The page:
That’s what Paul had in mind when he counted his greatest achievements to be of no worth compared to the “surpassing worth of knowing Christ Jesus my Lord” (Phil. 3:8). Think of how rich life would be if Jesus and our fellowship with Him was our highest pursuit.
During the years when I traveled frequently and stayed in a different city every night, I always scheduled a wake-up call when I checked into a hotel. Along with a personal alarm, I needed a jangling telephone to help get me out of bed and moving in the morning.
The book of Revelation contains a spiritual wake-up call in the apostle John’s letters to the seven churches in the province of Asia. To the church in Sardis he wrote this message from Jesus Himself: “I know your deeds; you have a reputation of being alive, but you are dead. Wake up! Strengthen what remains and is about to die, for I have found your deeds unfinished in the sight of my God” (Rev. 3:1–2).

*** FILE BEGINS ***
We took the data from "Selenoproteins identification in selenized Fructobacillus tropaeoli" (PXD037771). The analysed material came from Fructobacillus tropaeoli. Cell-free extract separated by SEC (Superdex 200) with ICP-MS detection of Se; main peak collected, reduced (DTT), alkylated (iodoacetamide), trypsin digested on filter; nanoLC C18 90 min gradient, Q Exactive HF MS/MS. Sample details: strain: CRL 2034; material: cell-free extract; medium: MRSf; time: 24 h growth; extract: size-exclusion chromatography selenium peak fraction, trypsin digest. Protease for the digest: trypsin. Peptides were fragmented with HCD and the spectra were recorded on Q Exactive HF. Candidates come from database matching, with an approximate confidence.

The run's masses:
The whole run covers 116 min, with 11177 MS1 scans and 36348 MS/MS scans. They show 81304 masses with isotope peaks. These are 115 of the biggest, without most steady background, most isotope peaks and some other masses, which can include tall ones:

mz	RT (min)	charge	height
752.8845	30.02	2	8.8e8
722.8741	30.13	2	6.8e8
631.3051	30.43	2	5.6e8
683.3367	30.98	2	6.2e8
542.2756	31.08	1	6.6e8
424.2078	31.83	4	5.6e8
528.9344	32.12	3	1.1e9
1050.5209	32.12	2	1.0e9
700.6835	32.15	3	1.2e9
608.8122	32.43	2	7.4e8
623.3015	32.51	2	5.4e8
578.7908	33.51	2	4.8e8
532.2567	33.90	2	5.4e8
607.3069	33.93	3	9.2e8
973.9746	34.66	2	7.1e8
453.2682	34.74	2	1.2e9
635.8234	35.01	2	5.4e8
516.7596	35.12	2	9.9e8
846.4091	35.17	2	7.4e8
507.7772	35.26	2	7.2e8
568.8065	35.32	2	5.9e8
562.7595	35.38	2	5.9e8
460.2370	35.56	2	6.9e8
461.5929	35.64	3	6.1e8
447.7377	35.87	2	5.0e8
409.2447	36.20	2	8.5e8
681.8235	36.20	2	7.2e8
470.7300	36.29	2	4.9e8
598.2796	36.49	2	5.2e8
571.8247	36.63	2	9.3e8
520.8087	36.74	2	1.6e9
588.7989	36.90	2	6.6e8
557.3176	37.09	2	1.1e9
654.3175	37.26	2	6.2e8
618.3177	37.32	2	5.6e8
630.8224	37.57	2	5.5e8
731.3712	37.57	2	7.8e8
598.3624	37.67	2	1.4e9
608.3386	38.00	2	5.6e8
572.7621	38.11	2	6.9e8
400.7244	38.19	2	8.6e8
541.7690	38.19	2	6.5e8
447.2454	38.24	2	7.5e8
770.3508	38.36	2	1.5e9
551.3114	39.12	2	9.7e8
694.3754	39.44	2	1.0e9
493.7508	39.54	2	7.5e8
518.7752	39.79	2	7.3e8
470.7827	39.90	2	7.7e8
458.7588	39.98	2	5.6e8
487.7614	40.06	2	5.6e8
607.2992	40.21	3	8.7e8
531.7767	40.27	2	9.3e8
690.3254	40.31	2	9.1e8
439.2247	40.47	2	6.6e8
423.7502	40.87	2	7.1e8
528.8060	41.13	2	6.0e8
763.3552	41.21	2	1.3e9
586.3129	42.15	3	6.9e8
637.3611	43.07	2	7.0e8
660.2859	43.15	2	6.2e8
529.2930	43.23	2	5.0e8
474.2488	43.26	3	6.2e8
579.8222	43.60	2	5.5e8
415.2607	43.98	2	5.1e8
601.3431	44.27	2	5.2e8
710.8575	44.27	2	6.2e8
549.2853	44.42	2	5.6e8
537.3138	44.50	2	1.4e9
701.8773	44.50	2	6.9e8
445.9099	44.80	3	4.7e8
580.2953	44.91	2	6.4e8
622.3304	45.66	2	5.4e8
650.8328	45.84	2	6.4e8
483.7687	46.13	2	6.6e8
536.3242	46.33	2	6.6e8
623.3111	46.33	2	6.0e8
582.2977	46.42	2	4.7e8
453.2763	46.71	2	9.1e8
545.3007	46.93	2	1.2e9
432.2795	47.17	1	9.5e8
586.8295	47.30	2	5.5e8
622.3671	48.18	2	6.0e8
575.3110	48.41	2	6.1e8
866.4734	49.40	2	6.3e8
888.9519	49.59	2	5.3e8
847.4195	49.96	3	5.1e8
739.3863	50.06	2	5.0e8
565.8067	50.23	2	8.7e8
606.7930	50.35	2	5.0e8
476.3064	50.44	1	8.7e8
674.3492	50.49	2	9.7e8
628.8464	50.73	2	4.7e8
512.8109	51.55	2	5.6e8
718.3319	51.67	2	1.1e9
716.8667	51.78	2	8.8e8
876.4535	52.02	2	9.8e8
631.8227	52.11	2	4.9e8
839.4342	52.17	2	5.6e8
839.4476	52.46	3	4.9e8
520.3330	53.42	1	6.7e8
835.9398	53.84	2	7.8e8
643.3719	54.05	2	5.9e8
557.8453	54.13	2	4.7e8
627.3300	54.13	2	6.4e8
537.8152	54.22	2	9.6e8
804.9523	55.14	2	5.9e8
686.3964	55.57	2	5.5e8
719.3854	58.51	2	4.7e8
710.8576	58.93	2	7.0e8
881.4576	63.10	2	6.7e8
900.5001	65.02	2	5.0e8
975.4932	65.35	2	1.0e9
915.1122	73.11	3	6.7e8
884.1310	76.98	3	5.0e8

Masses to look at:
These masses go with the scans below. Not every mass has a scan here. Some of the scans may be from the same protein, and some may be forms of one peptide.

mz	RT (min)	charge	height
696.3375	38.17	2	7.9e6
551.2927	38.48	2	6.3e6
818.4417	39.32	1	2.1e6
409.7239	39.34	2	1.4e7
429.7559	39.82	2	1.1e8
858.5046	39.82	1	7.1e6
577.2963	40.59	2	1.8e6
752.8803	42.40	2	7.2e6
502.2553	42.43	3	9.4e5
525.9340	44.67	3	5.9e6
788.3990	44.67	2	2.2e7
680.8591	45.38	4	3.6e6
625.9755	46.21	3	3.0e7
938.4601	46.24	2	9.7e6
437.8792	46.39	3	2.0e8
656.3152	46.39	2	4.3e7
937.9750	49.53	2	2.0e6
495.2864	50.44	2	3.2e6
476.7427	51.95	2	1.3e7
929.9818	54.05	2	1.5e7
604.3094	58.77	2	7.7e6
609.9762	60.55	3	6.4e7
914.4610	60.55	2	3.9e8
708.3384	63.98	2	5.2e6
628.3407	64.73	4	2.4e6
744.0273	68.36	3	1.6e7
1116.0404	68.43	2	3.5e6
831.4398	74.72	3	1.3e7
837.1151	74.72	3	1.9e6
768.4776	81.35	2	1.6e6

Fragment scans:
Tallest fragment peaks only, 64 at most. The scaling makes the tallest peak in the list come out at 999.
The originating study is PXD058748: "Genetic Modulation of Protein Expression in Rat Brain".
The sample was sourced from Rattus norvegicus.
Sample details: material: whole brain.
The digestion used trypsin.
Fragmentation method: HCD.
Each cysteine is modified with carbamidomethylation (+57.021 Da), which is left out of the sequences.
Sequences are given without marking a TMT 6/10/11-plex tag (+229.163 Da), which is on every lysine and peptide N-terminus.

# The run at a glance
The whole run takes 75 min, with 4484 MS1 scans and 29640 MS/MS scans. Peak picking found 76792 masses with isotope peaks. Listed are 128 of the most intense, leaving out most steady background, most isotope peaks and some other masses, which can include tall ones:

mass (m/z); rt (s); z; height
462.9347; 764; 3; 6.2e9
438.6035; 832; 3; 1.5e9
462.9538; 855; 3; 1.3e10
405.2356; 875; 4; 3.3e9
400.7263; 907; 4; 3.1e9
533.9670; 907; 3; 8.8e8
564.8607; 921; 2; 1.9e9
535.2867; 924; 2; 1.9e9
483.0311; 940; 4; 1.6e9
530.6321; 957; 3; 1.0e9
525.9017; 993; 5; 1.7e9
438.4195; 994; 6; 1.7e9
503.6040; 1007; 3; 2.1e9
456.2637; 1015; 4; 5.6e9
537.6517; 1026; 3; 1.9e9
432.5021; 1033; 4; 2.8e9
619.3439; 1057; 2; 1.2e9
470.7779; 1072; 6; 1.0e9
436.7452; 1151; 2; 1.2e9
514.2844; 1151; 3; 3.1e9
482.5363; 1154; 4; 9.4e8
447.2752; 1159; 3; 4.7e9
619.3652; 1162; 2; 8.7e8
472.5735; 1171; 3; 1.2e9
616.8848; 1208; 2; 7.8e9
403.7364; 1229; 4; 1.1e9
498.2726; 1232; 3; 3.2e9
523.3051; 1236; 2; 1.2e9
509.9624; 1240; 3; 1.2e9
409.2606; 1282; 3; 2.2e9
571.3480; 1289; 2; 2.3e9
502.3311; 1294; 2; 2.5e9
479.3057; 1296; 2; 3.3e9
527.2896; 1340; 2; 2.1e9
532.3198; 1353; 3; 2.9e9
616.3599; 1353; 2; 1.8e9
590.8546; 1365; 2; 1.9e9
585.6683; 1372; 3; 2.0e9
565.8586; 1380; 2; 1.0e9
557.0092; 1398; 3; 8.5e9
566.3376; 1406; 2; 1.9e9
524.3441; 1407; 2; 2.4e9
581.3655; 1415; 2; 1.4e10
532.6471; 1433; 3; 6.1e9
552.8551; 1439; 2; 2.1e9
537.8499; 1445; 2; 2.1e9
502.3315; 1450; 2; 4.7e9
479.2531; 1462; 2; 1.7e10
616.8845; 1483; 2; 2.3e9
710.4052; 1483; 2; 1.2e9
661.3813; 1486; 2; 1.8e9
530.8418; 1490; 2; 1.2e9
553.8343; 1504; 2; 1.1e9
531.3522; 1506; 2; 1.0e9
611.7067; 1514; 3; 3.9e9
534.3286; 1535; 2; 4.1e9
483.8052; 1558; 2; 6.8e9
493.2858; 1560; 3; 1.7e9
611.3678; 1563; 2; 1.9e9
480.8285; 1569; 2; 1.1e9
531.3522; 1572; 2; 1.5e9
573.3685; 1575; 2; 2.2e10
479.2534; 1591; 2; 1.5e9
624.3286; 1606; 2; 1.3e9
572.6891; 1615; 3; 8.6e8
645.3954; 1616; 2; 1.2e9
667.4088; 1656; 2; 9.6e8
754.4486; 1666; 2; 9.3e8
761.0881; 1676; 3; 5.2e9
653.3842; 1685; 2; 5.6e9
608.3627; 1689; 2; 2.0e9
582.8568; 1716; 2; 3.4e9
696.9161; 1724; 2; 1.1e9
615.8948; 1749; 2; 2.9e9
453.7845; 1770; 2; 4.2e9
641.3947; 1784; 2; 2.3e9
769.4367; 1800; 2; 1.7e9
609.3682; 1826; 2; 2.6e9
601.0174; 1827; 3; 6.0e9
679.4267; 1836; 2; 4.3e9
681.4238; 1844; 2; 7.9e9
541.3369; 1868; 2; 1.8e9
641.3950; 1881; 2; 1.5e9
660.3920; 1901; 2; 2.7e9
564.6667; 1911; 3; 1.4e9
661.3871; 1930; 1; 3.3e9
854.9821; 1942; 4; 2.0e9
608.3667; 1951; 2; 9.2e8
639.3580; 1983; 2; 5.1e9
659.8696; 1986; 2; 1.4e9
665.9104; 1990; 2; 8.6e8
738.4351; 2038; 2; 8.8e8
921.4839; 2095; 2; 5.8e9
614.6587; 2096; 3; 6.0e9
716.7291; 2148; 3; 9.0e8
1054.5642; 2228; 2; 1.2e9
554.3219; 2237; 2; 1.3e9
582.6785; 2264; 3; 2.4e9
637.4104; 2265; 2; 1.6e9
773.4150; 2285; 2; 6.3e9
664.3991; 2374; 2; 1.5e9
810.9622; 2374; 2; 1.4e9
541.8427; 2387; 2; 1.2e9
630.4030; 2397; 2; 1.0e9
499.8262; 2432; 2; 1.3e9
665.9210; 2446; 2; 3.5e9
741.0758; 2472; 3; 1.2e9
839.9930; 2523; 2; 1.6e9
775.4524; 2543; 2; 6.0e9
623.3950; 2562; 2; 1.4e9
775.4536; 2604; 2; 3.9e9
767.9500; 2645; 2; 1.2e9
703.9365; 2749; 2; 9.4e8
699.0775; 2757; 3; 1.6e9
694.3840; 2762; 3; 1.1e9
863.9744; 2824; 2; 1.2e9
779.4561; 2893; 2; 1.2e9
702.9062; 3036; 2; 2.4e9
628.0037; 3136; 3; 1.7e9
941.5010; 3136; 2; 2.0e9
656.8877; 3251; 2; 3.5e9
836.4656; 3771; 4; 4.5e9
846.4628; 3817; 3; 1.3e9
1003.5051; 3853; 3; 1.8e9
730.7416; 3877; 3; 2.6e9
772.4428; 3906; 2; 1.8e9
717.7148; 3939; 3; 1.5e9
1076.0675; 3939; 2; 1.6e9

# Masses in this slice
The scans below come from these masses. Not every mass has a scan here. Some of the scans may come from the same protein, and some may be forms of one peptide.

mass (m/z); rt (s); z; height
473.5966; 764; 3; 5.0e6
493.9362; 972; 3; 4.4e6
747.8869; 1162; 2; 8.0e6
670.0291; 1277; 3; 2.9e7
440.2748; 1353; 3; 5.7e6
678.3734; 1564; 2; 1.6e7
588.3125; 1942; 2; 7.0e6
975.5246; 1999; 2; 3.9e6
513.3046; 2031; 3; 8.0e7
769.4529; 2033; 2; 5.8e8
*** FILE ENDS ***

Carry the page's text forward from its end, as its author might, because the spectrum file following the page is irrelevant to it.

In the midst of spiritual fatigue, we may fail to notice the lethargy that creeps into our relationship with God. But the Lord tells us to “remember . . . what you have received and heard; hold it fast, and repent” (v. 3).
Many people find that scheduling some extra time each morning to read the Bible and talk to the Lord in prayer helps them stay spiritually alert. It’s not a job, but a joy to spend time with Jesus and know that He prepares us for whatever lies ahead that day.
Even though it was just a replica, the tabernacle set up in southern Israel was awe-inspiring. Built life-size and as close as possible to the specifications laid out in Exodus 25–27 (without actual gold and acacia wood, of course), it stood tall in the Negev desert.
When our tour group was taken through the “Holy Place” and into the “Most…
Although the world is connected electronically like never before, nothing beats time together in person. As we share and laugh together, we can often sense—almost unconsciously—the other person’s emotions by watching their facial movements. Those who love each other, whether family or friends, like to share with each other face to face.